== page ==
Anonymous Anonymous said...

so what you have us do?

this drop feels helpless.

2:04 PM  
Anonymous Anonymous said...

if each drop does what it can, with what it has, when it can, we will become a river.

6:59 AM  
Anonymous Anonymous said...

You are as about as upbeat as one can be when reporting the irrevocability of Climate Change or the mess in Iraq or the very real possibility that these cowboys may lead us into Iran.

8:48 AM  
Blogger oZ said...

"Each drop of rain pleads "not guilty" in a flood"


8:49 AM  
Anonymous Anonymous said...

Reading today in Scientific American about the oceans and the acidification of the seas is another straw on the camel's back.

And then there is the book Searching for Spring in which the writer starts out in Texas and goes to Arctic Circle and sees what man hath wrought.

Sand Cranes with no place to go and so forth.

Polar bears with no ice flows.

It really does look bleak, maybe Dick Cheney can make it right?


8:51 AM  
Anonymous Anonymous said...

WOW. I love that Clusterfuck Nation. That guy is SO CLEAR.

9:06 AM  
Anonymous Anonymous said...

"Acidification of the seas" "Pollution?" Blame the root cause: more humans is/was the main problem.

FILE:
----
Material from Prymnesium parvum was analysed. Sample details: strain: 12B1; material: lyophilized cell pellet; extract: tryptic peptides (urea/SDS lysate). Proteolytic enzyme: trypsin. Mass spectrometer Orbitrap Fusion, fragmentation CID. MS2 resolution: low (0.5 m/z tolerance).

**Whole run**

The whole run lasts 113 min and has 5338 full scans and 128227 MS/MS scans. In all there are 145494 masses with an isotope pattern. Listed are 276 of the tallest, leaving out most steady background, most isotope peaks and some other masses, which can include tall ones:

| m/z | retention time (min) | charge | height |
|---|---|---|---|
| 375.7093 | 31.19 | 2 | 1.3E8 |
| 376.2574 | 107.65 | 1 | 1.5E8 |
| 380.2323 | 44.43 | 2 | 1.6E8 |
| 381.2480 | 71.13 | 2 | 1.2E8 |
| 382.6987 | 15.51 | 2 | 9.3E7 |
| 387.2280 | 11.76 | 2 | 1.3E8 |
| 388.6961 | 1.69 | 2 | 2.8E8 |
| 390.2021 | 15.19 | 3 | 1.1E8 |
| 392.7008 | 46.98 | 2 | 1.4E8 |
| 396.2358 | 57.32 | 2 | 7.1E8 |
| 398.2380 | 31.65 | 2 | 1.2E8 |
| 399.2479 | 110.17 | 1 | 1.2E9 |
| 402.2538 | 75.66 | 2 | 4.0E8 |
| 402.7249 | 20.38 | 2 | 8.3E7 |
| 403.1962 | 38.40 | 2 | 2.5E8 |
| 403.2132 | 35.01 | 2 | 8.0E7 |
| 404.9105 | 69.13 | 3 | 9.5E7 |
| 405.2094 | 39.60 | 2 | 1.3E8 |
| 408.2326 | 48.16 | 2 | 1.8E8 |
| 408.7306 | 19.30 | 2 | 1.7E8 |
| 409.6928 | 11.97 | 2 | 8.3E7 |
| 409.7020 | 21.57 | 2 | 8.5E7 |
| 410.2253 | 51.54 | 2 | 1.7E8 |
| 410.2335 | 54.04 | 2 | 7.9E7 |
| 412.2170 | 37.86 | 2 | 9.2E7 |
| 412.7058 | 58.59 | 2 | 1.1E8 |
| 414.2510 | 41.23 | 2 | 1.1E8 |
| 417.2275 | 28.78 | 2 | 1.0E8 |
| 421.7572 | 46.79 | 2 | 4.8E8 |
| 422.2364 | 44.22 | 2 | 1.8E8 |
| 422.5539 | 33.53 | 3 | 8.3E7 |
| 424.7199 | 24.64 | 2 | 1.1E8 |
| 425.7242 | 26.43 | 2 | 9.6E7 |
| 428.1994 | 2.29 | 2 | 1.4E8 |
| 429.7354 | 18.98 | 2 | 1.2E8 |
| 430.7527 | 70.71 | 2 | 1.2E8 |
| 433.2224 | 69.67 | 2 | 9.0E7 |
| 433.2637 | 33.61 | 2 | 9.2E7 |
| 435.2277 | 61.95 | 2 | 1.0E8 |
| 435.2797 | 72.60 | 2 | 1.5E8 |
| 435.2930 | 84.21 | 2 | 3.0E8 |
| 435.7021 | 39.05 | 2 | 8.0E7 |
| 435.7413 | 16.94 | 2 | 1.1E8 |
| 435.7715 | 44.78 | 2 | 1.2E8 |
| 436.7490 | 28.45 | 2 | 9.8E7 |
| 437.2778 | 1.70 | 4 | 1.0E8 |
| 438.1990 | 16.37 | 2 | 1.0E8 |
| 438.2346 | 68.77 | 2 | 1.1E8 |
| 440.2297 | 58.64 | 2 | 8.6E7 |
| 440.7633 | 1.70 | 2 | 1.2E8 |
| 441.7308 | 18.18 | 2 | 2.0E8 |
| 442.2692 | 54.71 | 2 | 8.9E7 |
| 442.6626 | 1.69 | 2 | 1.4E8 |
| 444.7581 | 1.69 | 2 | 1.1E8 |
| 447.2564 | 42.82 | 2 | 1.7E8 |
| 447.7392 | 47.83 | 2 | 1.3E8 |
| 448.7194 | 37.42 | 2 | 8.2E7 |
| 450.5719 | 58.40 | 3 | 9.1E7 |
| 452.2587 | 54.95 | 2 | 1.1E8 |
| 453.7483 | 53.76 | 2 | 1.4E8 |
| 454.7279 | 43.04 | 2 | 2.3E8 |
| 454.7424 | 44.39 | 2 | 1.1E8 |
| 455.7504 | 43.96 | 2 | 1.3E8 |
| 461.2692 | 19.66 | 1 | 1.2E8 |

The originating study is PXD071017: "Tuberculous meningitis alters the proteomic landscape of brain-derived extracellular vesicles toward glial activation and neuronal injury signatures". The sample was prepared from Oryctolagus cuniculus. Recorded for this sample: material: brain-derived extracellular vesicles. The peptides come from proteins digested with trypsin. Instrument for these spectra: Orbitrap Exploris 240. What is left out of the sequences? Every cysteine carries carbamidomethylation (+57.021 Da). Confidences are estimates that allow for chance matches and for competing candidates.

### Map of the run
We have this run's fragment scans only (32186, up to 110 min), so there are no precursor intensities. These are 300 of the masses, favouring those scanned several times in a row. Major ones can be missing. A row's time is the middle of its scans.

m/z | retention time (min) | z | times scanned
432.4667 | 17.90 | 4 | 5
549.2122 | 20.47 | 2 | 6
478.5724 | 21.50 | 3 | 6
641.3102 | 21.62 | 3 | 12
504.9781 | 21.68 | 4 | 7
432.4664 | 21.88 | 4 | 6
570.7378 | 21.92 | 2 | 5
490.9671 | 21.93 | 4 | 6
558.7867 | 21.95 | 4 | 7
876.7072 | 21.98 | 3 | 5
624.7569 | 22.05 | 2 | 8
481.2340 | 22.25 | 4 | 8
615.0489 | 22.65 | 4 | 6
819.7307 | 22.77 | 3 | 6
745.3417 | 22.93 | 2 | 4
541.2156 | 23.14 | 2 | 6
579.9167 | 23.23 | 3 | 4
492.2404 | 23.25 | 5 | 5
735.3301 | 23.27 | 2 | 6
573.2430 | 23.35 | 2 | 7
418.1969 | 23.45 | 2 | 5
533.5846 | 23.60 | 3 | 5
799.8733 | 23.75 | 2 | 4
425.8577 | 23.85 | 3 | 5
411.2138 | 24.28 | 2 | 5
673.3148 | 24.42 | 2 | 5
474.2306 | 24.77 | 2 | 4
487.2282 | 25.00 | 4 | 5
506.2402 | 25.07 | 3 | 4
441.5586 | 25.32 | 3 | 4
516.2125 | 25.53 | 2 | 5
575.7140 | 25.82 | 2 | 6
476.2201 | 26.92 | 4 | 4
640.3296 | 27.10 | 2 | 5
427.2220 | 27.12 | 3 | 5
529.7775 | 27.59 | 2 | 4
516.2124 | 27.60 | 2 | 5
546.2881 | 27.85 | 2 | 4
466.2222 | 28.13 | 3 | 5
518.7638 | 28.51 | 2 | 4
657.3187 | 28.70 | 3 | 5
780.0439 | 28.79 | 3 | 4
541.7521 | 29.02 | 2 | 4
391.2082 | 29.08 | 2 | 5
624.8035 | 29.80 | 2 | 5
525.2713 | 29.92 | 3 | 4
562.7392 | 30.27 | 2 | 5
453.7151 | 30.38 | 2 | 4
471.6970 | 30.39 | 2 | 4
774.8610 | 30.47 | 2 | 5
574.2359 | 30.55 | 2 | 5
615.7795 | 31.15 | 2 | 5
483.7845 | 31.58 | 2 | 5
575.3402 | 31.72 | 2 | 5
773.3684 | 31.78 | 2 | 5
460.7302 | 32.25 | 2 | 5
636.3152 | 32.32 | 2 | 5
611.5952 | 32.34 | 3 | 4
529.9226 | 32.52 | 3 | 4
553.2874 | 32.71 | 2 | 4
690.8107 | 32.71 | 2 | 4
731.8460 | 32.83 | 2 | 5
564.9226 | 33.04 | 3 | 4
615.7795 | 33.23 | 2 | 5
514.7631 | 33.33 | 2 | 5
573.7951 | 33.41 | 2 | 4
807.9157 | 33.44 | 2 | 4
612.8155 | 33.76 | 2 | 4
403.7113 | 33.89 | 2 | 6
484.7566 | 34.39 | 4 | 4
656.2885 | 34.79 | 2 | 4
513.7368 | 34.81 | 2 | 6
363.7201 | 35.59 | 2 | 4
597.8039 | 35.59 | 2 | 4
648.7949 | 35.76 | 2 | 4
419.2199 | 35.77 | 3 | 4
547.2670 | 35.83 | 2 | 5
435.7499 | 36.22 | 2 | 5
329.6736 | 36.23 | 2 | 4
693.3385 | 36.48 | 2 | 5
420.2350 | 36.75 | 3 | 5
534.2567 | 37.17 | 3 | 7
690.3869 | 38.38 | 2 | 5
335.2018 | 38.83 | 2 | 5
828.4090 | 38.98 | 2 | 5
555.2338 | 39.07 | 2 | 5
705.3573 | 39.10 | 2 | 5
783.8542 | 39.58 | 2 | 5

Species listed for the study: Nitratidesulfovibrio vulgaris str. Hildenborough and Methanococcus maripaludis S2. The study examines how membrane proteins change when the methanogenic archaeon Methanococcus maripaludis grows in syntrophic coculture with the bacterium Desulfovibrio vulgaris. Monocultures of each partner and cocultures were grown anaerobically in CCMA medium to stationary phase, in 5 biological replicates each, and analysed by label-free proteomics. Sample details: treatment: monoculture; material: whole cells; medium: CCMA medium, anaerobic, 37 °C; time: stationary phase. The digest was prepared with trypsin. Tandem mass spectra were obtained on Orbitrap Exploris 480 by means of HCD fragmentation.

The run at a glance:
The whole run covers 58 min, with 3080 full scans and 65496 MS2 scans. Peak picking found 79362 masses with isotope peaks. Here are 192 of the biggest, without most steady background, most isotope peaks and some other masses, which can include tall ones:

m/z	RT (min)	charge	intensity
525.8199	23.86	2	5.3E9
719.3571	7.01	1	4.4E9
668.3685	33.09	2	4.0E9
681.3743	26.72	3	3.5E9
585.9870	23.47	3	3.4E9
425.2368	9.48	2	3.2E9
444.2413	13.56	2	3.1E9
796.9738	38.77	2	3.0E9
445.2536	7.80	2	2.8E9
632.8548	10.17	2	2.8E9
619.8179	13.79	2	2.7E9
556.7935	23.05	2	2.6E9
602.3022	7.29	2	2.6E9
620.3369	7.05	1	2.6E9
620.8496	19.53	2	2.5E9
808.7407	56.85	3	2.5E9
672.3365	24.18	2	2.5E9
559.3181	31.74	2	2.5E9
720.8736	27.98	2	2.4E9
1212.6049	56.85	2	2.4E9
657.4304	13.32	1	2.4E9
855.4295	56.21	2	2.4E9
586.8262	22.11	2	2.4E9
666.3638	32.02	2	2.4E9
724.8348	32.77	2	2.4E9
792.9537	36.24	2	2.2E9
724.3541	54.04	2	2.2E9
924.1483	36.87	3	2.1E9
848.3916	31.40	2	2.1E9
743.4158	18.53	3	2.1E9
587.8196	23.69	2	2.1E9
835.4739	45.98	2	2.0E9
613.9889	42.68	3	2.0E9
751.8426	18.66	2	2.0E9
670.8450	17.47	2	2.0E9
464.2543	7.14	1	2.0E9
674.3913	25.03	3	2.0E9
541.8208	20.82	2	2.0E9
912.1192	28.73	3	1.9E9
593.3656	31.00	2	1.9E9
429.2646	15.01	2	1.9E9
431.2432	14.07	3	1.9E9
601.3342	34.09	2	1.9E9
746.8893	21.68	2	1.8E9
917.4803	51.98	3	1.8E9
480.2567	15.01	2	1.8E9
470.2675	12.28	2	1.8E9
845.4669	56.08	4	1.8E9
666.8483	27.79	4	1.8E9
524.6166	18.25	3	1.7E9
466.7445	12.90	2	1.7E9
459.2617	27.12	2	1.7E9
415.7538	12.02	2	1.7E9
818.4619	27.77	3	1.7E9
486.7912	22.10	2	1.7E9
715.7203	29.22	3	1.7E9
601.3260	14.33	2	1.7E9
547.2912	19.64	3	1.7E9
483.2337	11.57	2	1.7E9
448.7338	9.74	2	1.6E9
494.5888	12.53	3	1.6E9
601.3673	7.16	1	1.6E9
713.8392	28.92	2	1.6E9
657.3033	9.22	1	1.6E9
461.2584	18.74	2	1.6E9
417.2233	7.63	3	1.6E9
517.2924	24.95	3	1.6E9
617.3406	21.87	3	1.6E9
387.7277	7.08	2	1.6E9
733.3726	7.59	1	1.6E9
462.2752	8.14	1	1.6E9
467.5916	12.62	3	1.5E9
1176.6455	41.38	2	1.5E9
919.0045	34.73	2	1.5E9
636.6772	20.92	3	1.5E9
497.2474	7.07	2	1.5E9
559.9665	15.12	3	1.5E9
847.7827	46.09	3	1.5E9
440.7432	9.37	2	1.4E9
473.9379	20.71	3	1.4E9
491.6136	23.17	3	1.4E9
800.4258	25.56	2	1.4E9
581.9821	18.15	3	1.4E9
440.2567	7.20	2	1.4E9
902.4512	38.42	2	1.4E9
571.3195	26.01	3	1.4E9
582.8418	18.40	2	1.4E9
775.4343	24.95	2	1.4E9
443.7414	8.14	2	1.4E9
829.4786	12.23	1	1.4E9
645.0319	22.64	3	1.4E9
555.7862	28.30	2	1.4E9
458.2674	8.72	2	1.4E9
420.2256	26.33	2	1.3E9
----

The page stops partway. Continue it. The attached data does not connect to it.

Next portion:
Blame the elites for desiring ever more slaves for global zion (zionist bastards). A wicked school for what counts as "rich", owning many slaves, as opposed to the second school: having lots of living space, if there were less humans, everyone would be rich. Israel and the Abrahamic faiths are the main cause of global warming. I put the blame directly on the Israeli nation, go Iran!

9:50 AM  
Anonymous Anonymous said...

Here's hoping this will eventually lead to the extinction of that sad mammal, the human race.

Be seeing you!

11:34 AM  
Blogger New American Patriot said...

More on the subject here (click me)

6:46 AM  
Anonymous Anonymous said...

thank you for your efforts. this blog is one of the best. DkS

5:41 PM  
Anonymous Anonymous said...

beautiful artwork!

3:30 AM